The sized steel plate has been fitted into place on the ship’s hull. The butts of the plate are tack welded into place and the seams will be riveted.  This arrangement gives the hull more flexibility and strength than an all welded hull.

This is a reaming tool.  Once the two plate have been lined up this tool makes sure the holes for the rivets are perfectly matched and the same size.

This is a reaming tool.  Once the two plate have been lined up this tool makes sure the holes for the rivets are perfectly matched and the same size.

The riveters will measure the thickness of the plates to be joined by the rivets.  Here a rivet is cut to the proper size.  The hull plates are thinner than the keel plate so it is important to measure.

The riveters will measure the thickness of the plates to be joined by the rivets.  Here a rivet is cut to the proper size.  The hull plates are thinner than the keel plate so it is important to measure.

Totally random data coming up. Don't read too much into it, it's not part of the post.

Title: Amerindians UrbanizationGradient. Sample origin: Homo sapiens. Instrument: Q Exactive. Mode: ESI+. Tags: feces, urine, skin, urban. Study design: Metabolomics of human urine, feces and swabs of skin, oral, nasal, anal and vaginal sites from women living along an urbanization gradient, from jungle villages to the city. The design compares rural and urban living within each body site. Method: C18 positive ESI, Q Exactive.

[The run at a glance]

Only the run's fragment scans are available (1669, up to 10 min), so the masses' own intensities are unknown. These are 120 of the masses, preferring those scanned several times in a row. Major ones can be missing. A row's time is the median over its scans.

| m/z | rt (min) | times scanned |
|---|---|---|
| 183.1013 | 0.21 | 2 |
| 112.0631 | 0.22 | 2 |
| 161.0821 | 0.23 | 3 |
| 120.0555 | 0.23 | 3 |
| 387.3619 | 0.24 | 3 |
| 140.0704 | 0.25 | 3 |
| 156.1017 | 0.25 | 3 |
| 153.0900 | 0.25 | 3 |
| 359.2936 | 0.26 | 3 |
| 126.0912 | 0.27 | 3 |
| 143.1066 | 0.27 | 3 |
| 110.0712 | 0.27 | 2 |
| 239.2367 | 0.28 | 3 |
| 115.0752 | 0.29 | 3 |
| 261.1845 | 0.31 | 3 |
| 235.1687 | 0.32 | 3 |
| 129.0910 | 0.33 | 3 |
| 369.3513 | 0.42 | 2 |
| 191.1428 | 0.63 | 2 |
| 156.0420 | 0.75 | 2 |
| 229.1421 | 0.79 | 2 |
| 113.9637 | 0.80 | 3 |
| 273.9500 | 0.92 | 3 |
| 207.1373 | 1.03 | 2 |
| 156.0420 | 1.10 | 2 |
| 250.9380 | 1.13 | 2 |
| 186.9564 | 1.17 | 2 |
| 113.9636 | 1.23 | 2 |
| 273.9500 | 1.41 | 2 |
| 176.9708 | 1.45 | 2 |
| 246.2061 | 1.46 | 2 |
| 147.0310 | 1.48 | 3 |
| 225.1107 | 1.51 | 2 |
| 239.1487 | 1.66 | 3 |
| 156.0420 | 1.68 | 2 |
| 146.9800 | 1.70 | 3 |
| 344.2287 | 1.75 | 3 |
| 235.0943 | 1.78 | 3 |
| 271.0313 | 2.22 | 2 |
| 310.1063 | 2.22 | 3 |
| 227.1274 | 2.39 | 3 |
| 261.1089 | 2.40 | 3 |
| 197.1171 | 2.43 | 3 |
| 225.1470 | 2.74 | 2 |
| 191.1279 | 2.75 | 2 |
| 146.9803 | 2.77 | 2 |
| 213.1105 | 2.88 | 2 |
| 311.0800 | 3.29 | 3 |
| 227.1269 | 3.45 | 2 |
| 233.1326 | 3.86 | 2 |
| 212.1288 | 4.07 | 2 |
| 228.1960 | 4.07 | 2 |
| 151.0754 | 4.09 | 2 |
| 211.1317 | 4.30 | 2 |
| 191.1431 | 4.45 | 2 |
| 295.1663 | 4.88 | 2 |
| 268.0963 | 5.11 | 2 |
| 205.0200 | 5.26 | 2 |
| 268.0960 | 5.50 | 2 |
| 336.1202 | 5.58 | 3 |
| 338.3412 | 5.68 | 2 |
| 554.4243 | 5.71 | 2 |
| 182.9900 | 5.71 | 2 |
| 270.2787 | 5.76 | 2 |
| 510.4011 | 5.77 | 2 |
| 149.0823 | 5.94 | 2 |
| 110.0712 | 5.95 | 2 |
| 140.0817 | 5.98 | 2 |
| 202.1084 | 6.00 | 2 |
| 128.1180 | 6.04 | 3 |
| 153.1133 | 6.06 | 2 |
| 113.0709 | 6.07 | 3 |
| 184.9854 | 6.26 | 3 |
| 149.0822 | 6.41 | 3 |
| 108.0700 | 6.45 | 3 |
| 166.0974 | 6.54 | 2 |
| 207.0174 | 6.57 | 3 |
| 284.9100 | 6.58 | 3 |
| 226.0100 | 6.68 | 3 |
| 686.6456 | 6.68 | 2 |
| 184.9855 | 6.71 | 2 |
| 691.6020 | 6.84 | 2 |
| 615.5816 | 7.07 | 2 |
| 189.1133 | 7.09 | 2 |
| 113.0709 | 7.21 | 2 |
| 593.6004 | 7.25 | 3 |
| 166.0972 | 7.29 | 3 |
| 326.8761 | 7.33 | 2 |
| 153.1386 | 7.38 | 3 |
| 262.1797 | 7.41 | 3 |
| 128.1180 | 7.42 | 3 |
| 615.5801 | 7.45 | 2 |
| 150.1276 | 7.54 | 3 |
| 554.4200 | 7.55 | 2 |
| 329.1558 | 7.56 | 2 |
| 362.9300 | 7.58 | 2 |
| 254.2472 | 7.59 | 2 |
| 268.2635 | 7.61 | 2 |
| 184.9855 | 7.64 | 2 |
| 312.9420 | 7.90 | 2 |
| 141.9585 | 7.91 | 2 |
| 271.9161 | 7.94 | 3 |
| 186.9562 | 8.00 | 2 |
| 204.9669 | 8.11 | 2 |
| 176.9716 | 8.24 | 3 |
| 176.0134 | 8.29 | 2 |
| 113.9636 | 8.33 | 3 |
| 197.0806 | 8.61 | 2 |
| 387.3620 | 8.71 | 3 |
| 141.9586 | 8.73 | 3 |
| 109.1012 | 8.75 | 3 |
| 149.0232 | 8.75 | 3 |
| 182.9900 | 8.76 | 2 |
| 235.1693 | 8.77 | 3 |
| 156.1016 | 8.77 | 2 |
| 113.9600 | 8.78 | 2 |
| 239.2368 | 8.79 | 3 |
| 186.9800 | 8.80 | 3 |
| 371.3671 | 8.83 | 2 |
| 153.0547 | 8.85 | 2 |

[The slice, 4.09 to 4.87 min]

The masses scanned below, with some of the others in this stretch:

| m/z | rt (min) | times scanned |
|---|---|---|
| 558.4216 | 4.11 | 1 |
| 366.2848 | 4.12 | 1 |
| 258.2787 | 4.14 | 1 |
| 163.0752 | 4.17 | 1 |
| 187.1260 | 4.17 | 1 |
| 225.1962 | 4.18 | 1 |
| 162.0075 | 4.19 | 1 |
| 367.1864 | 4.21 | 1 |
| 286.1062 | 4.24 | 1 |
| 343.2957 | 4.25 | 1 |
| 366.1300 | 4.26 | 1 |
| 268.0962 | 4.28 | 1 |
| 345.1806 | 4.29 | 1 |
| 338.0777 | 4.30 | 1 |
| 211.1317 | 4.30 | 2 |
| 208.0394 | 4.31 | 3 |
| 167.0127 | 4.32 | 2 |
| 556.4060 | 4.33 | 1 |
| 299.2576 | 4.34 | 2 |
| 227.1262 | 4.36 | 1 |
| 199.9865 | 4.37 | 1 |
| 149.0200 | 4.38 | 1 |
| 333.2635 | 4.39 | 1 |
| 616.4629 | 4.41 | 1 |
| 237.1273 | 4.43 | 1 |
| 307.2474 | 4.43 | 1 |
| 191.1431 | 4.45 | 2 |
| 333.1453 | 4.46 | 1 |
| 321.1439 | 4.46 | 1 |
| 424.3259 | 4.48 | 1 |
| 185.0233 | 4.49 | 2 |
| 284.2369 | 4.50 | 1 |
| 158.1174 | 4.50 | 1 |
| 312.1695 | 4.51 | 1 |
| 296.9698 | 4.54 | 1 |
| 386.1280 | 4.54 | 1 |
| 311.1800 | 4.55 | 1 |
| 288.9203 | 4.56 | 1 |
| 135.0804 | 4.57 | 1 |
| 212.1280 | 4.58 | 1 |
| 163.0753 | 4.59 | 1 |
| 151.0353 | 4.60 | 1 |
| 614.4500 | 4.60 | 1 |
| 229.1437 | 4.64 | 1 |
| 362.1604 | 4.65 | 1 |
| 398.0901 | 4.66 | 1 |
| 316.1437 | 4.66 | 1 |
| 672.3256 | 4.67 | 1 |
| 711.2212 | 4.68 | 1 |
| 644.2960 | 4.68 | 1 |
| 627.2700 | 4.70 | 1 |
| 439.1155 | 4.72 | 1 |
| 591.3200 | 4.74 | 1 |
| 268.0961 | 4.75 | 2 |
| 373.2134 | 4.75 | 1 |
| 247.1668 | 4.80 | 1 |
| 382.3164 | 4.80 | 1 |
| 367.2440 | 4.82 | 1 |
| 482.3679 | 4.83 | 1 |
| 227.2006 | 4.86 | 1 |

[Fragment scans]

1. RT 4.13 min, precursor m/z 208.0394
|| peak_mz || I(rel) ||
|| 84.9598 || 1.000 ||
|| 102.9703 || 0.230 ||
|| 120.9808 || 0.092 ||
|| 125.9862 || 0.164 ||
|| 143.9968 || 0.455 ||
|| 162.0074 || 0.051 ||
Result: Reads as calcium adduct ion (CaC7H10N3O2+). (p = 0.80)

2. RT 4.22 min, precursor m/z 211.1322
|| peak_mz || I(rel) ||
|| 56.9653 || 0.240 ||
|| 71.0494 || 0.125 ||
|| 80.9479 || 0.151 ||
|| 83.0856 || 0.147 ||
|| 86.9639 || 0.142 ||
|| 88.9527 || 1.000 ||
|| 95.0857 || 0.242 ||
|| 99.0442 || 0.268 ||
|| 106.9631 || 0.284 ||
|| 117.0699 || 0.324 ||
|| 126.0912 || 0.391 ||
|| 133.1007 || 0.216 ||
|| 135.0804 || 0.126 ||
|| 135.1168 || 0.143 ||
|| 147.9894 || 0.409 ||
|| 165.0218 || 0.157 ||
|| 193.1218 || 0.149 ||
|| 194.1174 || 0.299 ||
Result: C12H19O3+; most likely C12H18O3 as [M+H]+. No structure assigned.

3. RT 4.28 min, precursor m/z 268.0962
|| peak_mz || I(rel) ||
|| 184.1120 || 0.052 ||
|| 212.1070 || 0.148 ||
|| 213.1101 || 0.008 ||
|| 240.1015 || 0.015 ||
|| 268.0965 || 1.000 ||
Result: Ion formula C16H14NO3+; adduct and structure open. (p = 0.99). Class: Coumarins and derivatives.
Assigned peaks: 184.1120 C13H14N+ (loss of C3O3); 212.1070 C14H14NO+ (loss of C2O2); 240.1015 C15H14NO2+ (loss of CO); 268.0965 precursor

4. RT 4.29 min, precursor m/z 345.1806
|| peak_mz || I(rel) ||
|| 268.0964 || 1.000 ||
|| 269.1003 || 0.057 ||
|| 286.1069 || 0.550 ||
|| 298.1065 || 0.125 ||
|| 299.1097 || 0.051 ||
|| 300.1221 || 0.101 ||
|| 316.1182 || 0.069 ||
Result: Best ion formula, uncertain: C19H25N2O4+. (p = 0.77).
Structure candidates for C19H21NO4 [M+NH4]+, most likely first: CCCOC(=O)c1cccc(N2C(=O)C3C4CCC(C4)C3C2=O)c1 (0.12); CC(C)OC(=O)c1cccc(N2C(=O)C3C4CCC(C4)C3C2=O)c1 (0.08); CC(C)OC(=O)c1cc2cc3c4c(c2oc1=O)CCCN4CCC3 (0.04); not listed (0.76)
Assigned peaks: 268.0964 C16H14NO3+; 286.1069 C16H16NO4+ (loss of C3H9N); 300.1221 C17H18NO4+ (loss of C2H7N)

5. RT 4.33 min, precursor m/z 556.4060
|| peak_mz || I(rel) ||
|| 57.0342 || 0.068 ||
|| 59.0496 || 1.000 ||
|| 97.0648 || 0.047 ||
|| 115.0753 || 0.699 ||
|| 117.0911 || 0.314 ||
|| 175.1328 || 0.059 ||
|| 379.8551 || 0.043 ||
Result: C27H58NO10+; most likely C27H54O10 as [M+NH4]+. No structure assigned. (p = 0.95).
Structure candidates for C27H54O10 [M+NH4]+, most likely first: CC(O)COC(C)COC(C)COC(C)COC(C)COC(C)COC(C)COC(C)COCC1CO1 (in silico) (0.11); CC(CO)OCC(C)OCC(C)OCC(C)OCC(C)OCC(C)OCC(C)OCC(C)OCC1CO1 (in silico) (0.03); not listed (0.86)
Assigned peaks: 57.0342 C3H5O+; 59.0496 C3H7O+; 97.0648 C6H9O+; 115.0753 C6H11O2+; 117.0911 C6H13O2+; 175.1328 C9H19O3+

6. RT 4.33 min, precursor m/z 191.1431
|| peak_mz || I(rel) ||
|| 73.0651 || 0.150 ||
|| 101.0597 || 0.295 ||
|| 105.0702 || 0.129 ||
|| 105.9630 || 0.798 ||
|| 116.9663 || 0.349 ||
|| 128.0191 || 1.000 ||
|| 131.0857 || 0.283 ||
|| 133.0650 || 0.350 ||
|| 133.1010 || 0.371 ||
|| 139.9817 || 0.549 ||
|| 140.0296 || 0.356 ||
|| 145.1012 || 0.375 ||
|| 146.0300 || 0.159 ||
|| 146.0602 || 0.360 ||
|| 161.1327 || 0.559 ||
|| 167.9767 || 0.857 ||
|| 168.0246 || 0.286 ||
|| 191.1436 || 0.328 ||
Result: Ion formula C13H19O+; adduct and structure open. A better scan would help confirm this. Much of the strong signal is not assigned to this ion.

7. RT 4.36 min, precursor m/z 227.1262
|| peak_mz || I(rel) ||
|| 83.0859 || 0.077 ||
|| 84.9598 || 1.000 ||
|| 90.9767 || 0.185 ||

The rivets are counted and arranged in the order that they will go into the forge.

The rivets are counted and arranged in the order that they will go into the forge.

This way the rivet team works seamlessly in getting the job done.  It’s a six-man team so organization makes the job run smoothly and quickly.

This way the rivet team works seamlessly in getting the job done.  It’s a six-man team so organization makes the job run smoothly and quickly.

The rivets are heated to over 2000 degrees Fahrenheit in a kerosene-fired forge.  This team member knows where the rest of team is in the process just by listening.

The rivets are heated to over 2000 degrees Fahrenheit in a kerosene-fired forge.  This team member knows where the rest of team is in the process just by listening.

The timing for heating the rivets is crucial as there is a small temperature range to get the hot rivet into place and the end peened over.

The timing for heating the rivets is crucial as there is a small temperature range to get the hot rivet into place and the end peened over.

You get a nice glow on a rivet at 2000 degrees  Fahrenheit.

You get a nice glow on a rivet at 2000 degrees Fahrenheit.

This is the pneumatic rivet gun.